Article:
Connect with us

Hi, what are you looking for?

A new multiagency research consortium led by Los Alamos National Laboratory will identify and characterize undocumented and orphaned oil and gas wells to determine their environmental impact. Credit: Pennsylvania Department of Environmental Protection

Fossil Fuels

Identifying Undocumented Orphaned Oil & Gas Wells

Multiagency effort aims to identify and characterize lost wells, including methane emissions and other environmental impacts

Los Alamos National Laboratory is leading a new research consortium funded by the Bipartisan Infrastructure Law to identify and characterize the nation’s hundreds of thousands of undocumented orphaned wells and determine their full environmental impact with a focus on methane emissions, a potent greenhouse gas.

“These long-abandoned, orphaned oil and natural gas wells are scattered across the United States, and it can be very hard to determine their locations, because they were drilled before regulatory laws were enacted,” said Hari Viswanathan, lead scientist overseeing the multi-national-lab effort. “An undocumented orphaned well is one that was never documented on public maps and records and has been abandoned by its legal owners, who no longer claim responsibility for it. Information about its ownership and construction have been lost. The goal is to document them so they can be remediated and plugged.”

To support the effort, the program, funded by the Department of Energy, Office of Fossil Energy and Carbon Management, will rely on advances in drones for carrying multiple, inexpensive, lightweight sensors to detect the wells. The program will also rely on the development of geophysical techniques to characterize the wells and advancements in machine learning for finding clear signals in noisy data, Viswanathan said.

The Bipartisan Infrastructure Law provides $30 million to establish a research consortium tasked with developing technologies and best practices to locate these wells, characterize their construction and determine levels of methane emissions, wellbore integrity and overall environmental impacts. Based on that information, the wells can be prioritized for plugging and remediation by state and federal agencies.

In addition to Los Alamos, the consortium includes representatives from the Interstate Oil and Gas Compact Commission, the U.S. Department of Interior and four other national labs: Lawrence Berkeley National Laboratory, Lawrence Livermore National Laboratory, National Energy Technology Laboratory and Sandia National Laboratories.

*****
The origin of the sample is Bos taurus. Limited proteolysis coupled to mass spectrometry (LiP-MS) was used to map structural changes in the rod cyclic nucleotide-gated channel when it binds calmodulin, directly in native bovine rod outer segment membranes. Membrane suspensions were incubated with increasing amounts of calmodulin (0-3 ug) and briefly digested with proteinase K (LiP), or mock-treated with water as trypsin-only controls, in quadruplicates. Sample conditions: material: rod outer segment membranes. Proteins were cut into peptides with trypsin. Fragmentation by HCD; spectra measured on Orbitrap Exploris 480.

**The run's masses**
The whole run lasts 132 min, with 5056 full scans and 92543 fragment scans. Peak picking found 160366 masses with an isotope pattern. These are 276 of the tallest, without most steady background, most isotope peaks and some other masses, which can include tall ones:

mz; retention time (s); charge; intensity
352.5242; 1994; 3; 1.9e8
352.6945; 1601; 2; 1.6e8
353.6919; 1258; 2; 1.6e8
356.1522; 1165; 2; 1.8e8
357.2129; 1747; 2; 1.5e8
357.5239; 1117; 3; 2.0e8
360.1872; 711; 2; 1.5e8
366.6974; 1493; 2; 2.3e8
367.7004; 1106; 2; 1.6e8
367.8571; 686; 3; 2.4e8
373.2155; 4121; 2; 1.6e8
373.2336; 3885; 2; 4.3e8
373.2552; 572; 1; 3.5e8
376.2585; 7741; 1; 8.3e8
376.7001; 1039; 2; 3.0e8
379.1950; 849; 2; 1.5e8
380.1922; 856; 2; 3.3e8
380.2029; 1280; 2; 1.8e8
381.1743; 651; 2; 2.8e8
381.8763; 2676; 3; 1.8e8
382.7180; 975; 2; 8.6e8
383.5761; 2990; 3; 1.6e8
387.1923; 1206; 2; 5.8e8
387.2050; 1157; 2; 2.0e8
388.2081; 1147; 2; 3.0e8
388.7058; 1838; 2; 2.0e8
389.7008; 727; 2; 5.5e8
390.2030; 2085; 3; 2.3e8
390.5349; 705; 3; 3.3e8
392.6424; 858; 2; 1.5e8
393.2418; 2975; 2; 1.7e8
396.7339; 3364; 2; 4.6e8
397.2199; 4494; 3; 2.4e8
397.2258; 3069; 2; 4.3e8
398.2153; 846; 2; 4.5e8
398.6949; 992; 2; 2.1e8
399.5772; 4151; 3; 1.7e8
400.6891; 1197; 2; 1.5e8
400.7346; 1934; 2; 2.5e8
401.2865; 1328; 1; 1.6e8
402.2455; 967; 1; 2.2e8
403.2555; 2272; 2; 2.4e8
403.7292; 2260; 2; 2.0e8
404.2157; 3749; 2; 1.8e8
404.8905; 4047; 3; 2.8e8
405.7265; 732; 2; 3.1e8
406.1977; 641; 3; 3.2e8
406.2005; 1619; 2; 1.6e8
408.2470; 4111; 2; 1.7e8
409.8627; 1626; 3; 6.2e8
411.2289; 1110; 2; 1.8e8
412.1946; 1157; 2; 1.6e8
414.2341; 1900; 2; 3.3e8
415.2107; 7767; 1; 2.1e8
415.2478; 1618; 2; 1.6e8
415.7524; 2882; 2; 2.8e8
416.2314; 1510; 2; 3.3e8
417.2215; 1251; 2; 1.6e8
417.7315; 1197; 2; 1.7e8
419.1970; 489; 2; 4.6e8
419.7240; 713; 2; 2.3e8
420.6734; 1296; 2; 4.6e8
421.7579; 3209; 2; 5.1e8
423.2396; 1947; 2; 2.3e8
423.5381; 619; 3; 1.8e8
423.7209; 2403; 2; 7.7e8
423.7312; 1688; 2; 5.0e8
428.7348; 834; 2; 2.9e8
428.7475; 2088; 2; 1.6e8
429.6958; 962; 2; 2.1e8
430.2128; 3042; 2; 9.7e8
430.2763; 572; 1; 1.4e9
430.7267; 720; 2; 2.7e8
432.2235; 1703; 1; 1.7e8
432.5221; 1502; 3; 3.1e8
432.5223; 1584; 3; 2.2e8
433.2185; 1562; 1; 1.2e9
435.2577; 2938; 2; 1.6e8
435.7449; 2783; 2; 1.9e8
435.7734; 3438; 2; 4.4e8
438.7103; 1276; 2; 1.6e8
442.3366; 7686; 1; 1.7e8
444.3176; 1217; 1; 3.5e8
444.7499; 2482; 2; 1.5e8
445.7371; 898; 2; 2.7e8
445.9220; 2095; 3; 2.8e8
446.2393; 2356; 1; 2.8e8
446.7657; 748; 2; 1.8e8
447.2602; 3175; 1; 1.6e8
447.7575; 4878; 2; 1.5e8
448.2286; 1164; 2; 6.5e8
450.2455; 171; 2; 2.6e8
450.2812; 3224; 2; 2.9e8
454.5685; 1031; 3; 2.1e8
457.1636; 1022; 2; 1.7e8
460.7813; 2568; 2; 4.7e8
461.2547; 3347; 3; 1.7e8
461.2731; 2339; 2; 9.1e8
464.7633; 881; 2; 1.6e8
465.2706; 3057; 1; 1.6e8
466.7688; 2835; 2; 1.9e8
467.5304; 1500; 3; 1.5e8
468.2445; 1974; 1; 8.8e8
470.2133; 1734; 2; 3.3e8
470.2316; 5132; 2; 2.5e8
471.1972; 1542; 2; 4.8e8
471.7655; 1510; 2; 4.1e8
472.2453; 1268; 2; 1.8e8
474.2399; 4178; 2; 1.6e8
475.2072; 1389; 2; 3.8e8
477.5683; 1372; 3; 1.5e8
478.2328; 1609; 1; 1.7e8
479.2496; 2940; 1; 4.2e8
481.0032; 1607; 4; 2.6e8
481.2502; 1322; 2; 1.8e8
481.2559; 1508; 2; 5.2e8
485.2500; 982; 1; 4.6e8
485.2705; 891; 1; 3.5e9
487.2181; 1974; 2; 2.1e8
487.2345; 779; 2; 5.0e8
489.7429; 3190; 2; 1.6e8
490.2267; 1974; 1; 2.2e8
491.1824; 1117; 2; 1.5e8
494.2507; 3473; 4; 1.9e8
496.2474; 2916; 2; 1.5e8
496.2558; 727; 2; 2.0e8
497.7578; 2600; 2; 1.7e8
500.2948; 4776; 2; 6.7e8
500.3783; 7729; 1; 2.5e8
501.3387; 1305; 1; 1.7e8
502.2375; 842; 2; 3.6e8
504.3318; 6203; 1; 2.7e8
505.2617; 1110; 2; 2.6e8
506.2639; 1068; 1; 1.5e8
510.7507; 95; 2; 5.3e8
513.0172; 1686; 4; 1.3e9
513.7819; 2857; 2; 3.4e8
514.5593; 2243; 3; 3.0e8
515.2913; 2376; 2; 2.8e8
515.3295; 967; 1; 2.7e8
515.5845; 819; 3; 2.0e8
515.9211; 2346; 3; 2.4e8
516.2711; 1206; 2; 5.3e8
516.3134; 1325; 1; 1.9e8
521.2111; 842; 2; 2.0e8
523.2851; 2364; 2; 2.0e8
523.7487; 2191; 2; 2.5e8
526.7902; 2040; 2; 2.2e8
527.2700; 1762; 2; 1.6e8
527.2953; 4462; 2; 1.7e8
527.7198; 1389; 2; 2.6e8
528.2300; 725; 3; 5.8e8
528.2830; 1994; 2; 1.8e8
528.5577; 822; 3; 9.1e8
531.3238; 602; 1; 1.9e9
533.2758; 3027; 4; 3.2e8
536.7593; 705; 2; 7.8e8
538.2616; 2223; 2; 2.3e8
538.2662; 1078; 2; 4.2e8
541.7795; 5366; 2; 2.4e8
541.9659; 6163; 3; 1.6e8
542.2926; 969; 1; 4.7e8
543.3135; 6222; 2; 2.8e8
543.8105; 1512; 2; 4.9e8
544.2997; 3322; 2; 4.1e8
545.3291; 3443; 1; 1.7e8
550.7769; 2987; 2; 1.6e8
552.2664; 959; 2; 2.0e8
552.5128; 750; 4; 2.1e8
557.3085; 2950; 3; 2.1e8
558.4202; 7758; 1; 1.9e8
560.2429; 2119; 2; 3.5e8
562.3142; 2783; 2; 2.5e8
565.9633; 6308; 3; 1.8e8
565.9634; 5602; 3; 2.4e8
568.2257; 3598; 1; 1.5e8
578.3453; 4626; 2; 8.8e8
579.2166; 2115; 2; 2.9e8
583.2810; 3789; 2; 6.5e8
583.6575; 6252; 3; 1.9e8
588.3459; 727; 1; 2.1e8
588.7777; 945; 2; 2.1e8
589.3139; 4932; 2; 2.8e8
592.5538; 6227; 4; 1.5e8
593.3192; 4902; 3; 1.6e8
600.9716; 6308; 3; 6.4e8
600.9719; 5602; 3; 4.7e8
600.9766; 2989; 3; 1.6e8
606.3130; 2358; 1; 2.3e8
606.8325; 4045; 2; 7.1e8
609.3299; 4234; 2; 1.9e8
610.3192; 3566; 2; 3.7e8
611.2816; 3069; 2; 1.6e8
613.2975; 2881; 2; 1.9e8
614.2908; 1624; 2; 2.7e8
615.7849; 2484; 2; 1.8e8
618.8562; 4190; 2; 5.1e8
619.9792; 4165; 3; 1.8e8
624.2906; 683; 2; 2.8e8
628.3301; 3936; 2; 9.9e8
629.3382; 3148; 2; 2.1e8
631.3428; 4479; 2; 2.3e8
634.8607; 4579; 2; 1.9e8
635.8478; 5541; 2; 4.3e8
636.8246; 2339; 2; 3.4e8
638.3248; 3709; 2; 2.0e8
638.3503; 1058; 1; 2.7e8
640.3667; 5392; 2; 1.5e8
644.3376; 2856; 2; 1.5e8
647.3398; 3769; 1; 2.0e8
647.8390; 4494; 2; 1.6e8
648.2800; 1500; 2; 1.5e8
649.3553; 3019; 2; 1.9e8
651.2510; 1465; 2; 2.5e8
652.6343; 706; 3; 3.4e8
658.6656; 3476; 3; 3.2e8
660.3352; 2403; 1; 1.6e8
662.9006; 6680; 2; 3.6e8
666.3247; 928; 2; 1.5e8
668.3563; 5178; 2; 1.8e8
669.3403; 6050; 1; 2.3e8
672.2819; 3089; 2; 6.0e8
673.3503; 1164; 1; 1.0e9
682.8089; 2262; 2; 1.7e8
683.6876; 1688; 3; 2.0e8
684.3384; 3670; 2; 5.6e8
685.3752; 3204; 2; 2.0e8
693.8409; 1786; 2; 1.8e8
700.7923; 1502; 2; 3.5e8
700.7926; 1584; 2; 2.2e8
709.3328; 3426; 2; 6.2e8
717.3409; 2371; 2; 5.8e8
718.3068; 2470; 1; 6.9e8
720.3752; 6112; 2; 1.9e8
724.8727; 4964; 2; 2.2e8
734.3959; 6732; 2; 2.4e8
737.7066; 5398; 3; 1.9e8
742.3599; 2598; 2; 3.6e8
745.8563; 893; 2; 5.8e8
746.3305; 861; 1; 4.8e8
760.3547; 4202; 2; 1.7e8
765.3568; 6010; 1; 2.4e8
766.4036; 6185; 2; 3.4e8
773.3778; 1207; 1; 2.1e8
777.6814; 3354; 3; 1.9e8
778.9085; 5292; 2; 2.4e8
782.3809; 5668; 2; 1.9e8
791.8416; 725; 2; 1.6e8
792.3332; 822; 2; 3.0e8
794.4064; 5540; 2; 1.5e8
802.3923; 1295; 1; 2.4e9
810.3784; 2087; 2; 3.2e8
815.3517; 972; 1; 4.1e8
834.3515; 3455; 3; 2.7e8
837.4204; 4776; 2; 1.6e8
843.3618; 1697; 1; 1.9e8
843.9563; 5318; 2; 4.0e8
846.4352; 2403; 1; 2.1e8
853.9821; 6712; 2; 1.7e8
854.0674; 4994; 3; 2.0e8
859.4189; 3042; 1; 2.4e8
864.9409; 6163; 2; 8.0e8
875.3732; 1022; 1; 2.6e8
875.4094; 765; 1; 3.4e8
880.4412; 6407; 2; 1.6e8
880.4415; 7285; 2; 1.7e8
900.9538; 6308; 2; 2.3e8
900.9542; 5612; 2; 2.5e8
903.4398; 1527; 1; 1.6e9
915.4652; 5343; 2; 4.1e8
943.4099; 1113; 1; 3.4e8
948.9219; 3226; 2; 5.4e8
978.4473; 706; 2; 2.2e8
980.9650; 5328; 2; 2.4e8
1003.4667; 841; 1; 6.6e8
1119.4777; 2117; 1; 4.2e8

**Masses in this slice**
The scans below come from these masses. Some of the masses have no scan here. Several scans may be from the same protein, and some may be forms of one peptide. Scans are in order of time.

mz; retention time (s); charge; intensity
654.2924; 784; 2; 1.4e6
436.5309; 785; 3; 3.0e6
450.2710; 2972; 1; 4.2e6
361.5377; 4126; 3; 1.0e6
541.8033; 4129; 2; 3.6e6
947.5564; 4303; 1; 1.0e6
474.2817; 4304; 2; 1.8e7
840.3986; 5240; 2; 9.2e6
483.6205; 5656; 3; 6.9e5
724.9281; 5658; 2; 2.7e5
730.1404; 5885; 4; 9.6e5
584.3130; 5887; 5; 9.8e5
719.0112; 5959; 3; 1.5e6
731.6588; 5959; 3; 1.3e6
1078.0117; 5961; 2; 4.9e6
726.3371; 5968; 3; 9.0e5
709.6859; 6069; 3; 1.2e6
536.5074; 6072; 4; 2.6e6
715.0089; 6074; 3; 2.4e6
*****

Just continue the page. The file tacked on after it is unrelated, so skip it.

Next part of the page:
Over a five-year period, the research and development program will establish a collaborative framework via the consortium, develop and test new and existing technologies and processes in the field, create best practices for identification and characterization and ultimately deploy these technologies at scale. The technological advancements under this program will help further the Biden administration’s goals to cut methane emissions 30% by 2030 compared to 2020 levels.

The program calls for testing and demonstrating new hardware and analytical methodologies (for example, drones, unmanned aerial vehicles and satellites) to advance the state of the art in identifying and characterizing undocumented orphaned wells. Steps will also be taken to combine multiple data streams using machine learning to extract well location, emissions information and environmental impacts.

The Funding: U.S. Department of Energy, Office of Fossil Energy and Carbon Management.

Article courtesy of Los Alamos National Laboratory.

Featured image credit: Pennsylvania Department of Environmental Protection

Appreciate CleanTechnica’s originality and cleantech news coverage? Consider becoming a CleanTechnica Member, Supporter, Technician, or Ambassador — or a patron on Patreon.

Don't want to miss a cleantech story? Sign up for daily news updates from CleanTechnica on email. Or follow us on Google News!

Have a tip for CleanTechnica, want to advertise, or want to suggest a guest for our CleanTech Talk podcast? Contact us here.

The mission of the U.S. Energy Department is to ensure America’s security and prosperity by addressing its energy, environmental and nuclear challenges through transformative science and technology solutions. Learn more.


You May Also Like

Clean Power

Concentrating solar power has had a hard time getting off the ground in the US, but that is not stopping the Department of Energy....


Near-real-time data on avian–solar interactions will help the energy industry understand risks and opportunities for wildlife at solar energy plants. How does an array...


Mobility Energy Productivity Tool Is Helping Decision-Makers Visualize Equity Gaps in Transportation and Find Solutions How long does it take you to get to...

Clean Power

Oak Ridge National Laboratory are partnering with local organizations, nonprofits and universities to build resilience into independent microgrids

Copyright © 2021 CleanTechnica. The content produced by this site is for entertainment purposes only. Opinions and comments published on this site may not be sanctioned by and do not necessarily represent the views of CleanTechnica, its owners, sponsors, affiliates, or subsidiaries.